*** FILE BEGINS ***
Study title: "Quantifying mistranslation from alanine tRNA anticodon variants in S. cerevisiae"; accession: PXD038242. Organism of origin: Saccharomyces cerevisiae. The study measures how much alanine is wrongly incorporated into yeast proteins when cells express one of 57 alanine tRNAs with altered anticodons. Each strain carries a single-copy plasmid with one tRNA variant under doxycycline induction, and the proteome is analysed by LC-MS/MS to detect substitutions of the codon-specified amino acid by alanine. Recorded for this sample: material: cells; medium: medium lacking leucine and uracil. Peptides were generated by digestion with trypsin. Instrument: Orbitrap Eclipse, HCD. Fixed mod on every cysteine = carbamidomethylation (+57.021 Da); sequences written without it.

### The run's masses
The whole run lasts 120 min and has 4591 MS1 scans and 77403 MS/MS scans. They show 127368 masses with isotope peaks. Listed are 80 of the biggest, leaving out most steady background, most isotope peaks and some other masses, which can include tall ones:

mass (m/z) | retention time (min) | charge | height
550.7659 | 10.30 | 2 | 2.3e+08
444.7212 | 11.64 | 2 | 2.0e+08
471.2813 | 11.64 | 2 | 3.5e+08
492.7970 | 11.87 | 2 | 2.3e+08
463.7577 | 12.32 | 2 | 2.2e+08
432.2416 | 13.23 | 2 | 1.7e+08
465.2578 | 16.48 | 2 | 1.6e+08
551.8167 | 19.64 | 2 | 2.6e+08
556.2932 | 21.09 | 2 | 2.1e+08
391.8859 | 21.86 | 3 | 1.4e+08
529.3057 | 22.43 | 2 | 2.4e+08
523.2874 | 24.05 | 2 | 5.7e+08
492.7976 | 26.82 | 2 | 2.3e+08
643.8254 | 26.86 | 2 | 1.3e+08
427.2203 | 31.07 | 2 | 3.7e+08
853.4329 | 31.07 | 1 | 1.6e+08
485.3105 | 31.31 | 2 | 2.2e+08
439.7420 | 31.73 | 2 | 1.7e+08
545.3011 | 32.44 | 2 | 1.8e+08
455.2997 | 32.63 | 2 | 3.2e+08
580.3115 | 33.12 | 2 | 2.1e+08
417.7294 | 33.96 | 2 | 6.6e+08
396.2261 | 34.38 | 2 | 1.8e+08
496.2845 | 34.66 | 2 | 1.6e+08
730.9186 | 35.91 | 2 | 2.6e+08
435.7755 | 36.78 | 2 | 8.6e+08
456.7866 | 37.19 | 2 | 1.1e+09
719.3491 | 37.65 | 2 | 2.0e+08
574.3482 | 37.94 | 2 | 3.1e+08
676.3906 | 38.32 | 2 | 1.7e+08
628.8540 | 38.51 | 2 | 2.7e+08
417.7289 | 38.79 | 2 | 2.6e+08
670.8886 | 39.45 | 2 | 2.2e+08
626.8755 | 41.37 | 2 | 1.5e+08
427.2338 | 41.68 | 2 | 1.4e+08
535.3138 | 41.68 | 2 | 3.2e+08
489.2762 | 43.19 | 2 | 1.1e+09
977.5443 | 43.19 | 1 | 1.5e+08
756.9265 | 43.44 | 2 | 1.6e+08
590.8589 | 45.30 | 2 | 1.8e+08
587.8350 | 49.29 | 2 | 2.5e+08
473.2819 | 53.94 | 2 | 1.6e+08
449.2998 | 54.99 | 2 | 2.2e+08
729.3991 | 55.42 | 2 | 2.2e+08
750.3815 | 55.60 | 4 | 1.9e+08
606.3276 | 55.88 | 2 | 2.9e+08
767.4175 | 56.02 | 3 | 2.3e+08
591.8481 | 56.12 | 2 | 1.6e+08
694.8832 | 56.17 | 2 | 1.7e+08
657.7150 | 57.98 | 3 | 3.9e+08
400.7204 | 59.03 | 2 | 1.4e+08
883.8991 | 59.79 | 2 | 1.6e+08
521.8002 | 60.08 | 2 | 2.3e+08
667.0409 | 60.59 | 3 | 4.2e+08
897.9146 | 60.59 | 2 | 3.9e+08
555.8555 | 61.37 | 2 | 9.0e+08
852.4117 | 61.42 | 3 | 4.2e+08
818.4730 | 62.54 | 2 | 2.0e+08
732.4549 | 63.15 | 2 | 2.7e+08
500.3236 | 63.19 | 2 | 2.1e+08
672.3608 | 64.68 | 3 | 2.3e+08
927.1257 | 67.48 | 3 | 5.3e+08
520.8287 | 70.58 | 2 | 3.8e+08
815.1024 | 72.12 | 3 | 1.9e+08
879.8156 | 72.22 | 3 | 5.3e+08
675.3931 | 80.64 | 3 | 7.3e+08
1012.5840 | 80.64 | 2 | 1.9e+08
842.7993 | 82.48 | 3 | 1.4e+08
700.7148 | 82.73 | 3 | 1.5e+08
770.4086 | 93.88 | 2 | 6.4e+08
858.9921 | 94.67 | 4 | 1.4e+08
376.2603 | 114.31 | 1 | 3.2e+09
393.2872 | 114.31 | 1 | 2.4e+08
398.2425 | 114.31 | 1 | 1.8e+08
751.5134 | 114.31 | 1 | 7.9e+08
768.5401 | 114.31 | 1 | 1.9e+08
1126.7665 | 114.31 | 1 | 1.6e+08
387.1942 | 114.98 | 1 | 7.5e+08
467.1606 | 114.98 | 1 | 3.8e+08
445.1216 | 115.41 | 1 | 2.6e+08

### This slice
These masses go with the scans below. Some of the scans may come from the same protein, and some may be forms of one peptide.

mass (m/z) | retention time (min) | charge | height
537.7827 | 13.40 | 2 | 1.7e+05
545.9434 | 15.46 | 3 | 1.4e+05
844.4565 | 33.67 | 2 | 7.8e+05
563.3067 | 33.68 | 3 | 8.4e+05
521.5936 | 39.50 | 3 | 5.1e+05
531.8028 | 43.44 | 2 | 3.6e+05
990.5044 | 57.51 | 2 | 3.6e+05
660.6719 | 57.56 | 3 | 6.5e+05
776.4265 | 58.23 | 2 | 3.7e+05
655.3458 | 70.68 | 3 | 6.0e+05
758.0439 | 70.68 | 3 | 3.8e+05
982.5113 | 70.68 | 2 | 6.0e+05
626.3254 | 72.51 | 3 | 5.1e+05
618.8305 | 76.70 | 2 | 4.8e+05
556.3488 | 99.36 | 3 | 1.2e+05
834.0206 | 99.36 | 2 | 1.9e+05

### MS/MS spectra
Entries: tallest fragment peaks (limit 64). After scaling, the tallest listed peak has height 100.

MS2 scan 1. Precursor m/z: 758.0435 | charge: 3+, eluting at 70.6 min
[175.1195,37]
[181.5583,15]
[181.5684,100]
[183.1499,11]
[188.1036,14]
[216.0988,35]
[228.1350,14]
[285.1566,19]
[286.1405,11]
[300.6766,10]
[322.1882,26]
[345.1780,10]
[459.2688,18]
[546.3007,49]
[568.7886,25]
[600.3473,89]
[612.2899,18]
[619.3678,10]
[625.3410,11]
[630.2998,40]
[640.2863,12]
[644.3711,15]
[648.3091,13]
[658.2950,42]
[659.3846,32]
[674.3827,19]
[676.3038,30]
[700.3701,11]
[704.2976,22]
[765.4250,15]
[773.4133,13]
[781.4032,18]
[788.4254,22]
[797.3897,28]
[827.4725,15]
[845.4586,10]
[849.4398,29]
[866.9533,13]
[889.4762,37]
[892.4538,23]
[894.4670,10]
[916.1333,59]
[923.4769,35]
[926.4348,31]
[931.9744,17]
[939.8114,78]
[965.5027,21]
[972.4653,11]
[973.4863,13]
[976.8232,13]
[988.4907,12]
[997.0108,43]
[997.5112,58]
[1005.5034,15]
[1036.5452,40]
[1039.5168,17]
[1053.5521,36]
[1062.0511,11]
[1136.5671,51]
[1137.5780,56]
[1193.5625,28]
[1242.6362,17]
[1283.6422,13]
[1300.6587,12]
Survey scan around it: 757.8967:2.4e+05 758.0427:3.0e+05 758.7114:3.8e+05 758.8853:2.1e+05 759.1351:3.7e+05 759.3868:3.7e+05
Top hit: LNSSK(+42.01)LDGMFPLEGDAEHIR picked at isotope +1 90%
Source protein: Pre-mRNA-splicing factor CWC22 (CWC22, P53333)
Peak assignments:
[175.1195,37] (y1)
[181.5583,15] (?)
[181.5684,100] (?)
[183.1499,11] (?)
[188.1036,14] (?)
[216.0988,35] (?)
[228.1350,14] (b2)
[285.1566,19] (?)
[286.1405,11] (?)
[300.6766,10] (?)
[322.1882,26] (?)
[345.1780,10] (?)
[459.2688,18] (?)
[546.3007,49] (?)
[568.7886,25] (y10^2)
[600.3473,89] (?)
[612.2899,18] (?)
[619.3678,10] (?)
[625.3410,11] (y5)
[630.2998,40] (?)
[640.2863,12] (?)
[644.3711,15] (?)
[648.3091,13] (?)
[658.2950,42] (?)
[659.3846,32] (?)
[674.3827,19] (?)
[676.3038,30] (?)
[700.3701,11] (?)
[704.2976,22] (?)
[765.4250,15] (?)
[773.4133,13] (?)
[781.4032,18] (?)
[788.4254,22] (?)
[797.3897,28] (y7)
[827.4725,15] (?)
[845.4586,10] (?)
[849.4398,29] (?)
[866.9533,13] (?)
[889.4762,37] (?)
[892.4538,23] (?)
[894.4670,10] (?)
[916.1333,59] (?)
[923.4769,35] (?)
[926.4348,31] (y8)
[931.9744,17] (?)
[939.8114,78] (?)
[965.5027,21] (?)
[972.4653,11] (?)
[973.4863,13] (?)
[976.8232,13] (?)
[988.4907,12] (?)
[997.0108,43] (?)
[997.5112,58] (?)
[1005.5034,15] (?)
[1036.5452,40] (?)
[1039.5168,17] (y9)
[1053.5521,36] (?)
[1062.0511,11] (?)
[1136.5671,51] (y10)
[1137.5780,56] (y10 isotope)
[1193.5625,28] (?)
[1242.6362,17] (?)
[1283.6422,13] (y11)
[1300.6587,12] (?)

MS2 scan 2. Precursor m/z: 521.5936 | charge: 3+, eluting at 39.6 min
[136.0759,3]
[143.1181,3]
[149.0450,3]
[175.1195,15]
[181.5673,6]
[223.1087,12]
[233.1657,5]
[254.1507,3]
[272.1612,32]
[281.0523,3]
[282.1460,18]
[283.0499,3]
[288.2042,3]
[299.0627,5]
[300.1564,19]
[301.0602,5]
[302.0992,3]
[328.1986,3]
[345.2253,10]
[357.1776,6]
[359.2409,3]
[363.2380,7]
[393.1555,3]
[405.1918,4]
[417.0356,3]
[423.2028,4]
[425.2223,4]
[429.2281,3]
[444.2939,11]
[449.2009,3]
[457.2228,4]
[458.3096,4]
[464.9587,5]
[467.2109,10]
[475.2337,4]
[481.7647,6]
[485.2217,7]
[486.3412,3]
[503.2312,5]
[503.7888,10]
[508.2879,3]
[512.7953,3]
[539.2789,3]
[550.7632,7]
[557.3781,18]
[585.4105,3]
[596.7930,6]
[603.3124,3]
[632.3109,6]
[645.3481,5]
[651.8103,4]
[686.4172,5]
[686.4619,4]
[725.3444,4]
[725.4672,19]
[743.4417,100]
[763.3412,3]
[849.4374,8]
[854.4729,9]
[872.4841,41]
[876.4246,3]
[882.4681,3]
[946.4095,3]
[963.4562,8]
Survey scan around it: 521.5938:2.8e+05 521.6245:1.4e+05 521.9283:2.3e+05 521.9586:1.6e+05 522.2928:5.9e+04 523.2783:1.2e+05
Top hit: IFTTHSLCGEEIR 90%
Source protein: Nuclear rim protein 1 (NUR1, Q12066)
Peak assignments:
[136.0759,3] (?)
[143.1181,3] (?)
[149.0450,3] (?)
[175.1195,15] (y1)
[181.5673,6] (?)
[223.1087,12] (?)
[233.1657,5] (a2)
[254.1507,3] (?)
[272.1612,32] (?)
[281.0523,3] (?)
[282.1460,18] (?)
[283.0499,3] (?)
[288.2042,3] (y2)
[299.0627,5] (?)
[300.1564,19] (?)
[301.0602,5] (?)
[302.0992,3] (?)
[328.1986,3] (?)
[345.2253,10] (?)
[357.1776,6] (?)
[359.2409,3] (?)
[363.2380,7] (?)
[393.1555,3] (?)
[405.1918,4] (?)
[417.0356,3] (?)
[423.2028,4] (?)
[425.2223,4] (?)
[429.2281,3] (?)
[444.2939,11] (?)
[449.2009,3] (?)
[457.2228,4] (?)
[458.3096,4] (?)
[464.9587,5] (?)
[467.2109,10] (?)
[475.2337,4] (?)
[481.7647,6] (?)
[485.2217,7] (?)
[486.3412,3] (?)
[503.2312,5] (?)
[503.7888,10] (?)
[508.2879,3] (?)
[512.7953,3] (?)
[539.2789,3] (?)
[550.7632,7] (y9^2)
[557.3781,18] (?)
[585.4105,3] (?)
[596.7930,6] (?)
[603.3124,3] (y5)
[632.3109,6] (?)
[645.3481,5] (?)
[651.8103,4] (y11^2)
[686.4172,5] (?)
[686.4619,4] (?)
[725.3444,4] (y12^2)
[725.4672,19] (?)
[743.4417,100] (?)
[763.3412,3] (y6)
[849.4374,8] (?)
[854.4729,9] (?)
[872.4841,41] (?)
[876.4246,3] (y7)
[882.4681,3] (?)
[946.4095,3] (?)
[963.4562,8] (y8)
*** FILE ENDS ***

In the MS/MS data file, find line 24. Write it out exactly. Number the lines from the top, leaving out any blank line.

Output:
455.2997 | 32.63 | 2 | 3.2e+08